It is this weakness, joined to some others, which has hindered him from doing all the good in his diocese that otherwise he would have done. After I had spoken to him, he told me that he had it in mind to give me as director Father La Combe; that he was a man enlightened of God, who understood well the ways of the spirit, and had a singular gift for calming souls--these are his own words--that he had even told him, the Bishop, many things regarding himself, which he knew to be very true, since he felt in himself what the Father said to him.
I had great joy that the Bishop of Geneva gave him to me as director, seeing that thereby the external authority was joined to the grace which seemed already to have given him to me by that union and effusion of supernatural grace.
As I was very weak, I could not raise myself in bed without falling into a faint; and I could not remain in bed. The Sisters neglected me utterly, particularly the one in charge of the housekeeping, who did not give me what was necessary for my life. I had not a shilling to provide for myself, for I had reserved nothing, and the Sisters received all the money which came to me from France--a very large sum. Thus I had the advantage of practising a little poverty, and being in want with those to whom I had given everything.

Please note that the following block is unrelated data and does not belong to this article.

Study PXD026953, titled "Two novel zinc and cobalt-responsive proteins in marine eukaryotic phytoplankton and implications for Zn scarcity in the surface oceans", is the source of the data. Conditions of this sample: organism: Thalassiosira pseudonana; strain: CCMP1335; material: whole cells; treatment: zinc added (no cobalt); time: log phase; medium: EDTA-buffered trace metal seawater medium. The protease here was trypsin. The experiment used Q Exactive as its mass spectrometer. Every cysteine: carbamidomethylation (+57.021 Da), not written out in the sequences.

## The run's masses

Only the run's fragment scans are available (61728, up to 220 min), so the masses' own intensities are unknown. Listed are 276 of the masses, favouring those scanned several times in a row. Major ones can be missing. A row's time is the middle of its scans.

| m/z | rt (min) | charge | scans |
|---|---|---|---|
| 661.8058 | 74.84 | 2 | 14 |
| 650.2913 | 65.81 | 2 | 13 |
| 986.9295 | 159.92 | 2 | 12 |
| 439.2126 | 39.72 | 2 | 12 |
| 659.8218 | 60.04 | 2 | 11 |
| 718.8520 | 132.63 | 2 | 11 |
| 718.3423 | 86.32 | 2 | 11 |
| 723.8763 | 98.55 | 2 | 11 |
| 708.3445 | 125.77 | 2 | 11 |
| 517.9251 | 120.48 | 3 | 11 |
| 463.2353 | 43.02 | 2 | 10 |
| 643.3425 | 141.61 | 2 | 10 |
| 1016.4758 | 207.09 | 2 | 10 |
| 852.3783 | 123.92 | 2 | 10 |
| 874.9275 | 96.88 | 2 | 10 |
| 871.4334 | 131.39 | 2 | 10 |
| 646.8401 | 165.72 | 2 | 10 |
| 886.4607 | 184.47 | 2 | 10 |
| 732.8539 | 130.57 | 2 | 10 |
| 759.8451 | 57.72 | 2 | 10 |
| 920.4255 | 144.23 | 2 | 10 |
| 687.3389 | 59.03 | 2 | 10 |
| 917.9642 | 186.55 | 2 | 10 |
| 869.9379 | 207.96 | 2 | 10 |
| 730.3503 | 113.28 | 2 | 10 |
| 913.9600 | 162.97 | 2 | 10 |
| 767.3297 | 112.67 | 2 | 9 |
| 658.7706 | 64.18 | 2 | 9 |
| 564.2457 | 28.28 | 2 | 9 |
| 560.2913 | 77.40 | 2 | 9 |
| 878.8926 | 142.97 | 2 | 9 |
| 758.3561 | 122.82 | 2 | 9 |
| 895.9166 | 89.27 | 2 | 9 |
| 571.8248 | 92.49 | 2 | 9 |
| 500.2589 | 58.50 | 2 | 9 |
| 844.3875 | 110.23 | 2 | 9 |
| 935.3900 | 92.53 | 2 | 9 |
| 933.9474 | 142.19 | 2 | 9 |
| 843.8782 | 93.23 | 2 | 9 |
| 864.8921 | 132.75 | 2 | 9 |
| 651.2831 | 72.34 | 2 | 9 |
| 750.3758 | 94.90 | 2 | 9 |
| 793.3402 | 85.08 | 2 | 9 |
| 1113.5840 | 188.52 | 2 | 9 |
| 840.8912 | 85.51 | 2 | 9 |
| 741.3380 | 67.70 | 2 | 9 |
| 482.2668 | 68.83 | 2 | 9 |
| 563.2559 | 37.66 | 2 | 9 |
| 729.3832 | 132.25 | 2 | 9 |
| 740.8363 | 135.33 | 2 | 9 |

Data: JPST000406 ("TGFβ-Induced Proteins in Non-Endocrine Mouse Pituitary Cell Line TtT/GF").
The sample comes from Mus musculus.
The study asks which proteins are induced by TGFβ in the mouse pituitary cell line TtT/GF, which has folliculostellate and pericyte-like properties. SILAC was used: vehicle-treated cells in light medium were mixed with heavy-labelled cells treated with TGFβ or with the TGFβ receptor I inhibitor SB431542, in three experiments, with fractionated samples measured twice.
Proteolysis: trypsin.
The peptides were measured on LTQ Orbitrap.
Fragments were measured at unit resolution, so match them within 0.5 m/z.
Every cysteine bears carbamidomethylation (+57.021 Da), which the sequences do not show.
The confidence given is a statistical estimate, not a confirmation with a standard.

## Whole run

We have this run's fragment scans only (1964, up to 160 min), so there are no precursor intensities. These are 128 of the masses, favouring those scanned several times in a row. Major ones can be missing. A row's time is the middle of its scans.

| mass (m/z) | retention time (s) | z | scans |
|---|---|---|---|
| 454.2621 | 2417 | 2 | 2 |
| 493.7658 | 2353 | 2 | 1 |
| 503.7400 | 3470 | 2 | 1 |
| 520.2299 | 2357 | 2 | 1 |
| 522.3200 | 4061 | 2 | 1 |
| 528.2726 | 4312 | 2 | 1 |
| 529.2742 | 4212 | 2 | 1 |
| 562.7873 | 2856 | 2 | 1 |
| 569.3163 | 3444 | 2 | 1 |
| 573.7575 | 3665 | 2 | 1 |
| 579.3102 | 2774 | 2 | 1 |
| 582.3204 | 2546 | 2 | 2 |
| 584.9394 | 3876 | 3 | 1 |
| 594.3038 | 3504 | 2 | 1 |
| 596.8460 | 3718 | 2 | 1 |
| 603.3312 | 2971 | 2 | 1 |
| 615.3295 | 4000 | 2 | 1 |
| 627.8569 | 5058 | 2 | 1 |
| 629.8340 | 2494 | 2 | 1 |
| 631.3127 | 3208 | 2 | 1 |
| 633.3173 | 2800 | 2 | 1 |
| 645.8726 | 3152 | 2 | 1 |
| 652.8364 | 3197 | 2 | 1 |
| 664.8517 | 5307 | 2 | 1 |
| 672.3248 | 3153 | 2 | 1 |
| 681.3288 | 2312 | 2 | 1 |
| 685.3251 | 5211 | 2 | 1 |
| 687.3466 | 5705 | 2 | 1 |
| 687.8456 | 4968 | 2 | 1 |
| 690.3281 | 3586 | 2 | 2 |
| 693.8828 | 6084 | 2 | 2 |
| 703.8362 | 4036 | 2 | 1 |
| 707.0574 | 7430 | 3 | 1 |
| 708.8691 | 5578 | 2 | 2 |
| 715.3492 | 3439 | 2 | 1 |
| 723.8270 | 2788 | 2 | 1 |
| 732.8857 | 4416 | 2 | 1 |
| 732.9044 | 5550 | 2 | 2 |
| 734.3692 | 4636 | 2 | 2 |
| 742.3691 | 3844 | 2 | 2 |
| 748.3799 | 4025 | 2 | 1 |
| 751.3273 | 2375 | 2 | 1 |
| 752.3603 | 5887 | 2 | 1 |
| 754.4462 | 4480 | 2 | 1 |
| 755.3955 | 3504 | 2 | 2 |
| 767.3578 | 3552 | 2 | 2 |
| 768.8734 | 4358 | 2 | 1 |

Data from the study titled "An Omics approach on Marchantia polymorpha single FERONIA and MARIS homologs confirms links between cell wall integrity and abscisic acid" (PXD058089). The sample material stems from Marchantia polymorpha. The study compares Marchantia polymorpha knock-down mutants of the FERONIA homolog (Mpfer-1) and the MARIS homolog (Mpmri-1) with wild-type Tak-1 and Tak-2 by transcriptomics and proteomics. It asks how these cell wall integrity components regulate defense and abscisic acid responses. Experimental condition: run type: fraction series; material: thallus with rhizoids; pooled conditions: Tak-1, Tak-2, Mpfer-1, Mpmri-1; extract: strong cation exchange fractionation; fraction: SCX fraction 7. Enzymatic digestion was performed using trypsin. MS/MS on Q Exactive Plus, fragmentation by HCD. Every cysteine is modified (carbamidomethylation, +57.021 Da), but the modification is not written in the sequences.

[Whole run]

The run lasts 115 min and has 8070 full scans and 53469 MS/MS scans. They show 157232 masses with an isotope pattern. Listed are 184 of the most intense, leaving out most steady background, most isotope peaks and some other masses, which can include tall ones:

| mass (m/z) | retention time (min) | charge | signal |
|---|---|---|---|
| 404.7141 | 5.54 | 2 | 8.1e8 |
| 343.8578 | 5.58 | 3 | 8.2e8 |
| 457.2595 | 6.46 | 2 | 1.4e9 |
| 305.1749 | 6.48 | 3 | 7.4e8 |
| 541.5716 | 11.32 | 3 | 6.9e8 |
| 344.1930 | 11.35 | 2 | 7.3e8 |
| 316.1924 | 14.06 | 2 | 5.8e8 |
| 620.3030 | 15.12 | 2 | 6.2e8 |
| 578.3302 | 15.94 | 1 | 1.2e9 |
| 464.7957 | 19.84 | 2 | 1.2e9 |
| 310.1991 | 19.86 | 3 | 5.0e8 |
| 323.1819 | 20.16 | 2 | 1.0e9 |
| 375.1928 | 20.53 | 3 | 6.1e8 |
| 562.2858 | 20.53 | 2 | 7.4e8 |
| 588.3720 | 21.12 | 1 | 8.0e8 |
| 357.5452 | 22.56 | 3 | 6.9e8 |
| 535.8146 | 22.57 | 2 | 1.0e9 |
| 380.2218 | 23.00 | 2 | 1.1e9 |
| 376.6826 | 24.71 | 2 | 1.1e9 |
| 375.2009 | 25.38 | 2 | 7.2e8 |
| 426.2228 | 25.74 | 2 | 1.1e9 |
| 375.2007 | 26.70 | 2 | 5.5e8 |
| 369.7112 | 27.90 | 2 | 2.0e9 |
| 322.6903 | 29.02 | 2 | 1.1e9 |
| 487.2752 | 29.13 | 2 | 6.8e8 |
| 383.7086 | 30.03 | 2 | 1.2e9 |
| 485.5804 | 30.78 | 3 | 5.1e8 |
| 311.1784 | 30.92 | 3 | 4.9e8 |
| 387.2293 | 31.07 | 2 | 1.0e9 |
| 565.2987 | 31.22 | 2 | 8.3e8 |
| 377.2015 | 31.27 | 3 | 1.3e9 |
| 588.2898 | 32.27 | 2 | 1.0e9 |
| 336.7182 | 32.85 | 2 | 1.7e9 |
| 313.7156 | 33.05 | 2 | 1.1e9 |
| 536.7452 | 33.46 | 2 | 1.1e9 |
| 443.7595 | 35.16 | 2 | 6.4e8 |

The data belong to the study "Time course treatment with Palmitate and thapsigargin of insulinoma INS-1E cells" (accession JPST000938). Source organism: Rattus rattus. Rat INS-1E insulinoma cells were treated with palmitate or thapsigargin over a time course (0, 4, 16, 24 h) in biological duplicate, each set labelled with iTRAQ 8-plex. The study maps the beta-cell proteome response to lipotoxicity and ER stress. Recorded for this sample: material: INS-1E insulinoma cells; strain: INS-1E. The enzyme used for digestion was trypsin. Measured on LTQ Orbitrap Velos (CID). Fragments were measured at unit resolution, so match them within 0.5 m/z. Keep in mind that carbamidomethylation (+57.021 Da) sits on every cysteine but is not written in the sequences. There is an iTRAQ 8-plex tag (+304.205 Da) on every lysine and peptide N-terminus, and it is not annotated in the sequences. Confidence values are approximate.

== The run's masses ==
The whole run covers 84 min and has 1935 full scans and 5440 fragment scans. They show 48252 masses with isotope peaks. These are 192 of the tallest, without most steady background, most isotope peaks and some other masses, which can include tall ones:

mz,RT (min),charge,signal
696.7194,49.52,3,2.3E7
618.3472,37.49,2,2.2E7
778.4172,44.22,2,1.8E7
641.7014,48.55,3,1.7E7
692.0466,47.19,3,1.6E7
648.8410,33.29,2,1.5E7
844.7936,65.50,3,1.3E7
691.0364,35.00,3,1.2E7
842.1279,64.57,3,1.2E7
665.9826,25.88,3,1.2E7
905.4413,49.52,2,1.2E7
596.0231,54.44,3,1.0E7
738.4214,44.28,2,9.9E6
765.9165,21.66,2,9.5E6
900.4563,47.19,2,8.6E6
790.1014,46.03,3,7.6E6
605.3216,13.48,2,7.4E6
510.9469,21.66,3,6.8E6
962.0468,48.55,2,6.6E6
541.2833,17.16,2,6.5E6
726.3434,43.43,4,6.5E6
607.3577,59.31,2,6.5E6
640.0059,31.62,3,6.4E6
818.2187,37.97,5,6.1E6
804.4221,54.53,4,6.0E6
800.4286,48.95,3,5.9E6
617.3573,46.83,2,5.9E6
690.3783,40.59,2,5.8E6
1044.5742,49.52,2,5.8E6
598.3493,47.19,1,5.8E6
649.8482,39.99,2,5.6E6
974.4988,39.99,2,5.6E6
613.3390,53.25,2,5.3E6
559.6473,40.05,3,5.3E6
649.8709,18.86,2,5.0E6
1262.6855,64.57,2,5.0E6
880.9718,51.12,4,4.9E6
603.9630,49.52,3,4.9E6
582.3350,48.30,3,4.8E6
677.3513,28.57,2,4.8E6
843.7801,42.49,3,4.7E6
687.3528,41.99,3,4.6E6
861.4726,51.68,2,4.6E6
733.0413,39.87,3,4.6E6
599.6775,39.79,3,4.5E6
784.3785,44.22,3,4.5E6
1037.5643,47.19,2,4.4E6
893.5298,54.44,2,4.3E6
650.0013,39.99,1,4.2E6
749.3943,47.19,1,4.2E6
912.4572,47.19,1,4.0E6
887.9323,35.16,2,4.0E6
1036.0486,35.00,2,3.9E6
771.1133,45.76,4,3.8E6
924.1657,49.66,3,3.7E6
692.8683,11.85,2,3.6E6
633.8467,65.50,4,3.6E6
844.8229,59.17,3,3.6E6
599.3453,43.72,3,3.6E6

They wrote to Father La Combe to come and take my confession. He very charitably walked all night, although he had eight long leagues; but he used always to travel so, imitating in this, as in everything else, our Lord Jesus Christ.
As soon as he entered the house, without my knowing it, my pains were alleviated. And when he came into my room and blessed me, with his hands on my head, I was perfectly cured, and I evacuated all the water, so that I was able to go to the mass. The doctors were so surprised that they did not know how to account for my cure; for being Protestants, they were unable to recognize a miracle. They said it was madness, that my sickness was in the imagination, and a hundred absurdities, such as might be expected from people otherwise vexed by the knowledge that we had come to withdraw from error those who were willing.
A violent cough, however, remained, and those Sisters of themselves told me to go to my daughter, and take milk for a fortnight, after which I might return. As soon as I set out, Father La Combe, who was returning and was in the same boat, said to me, "Let your cough cease."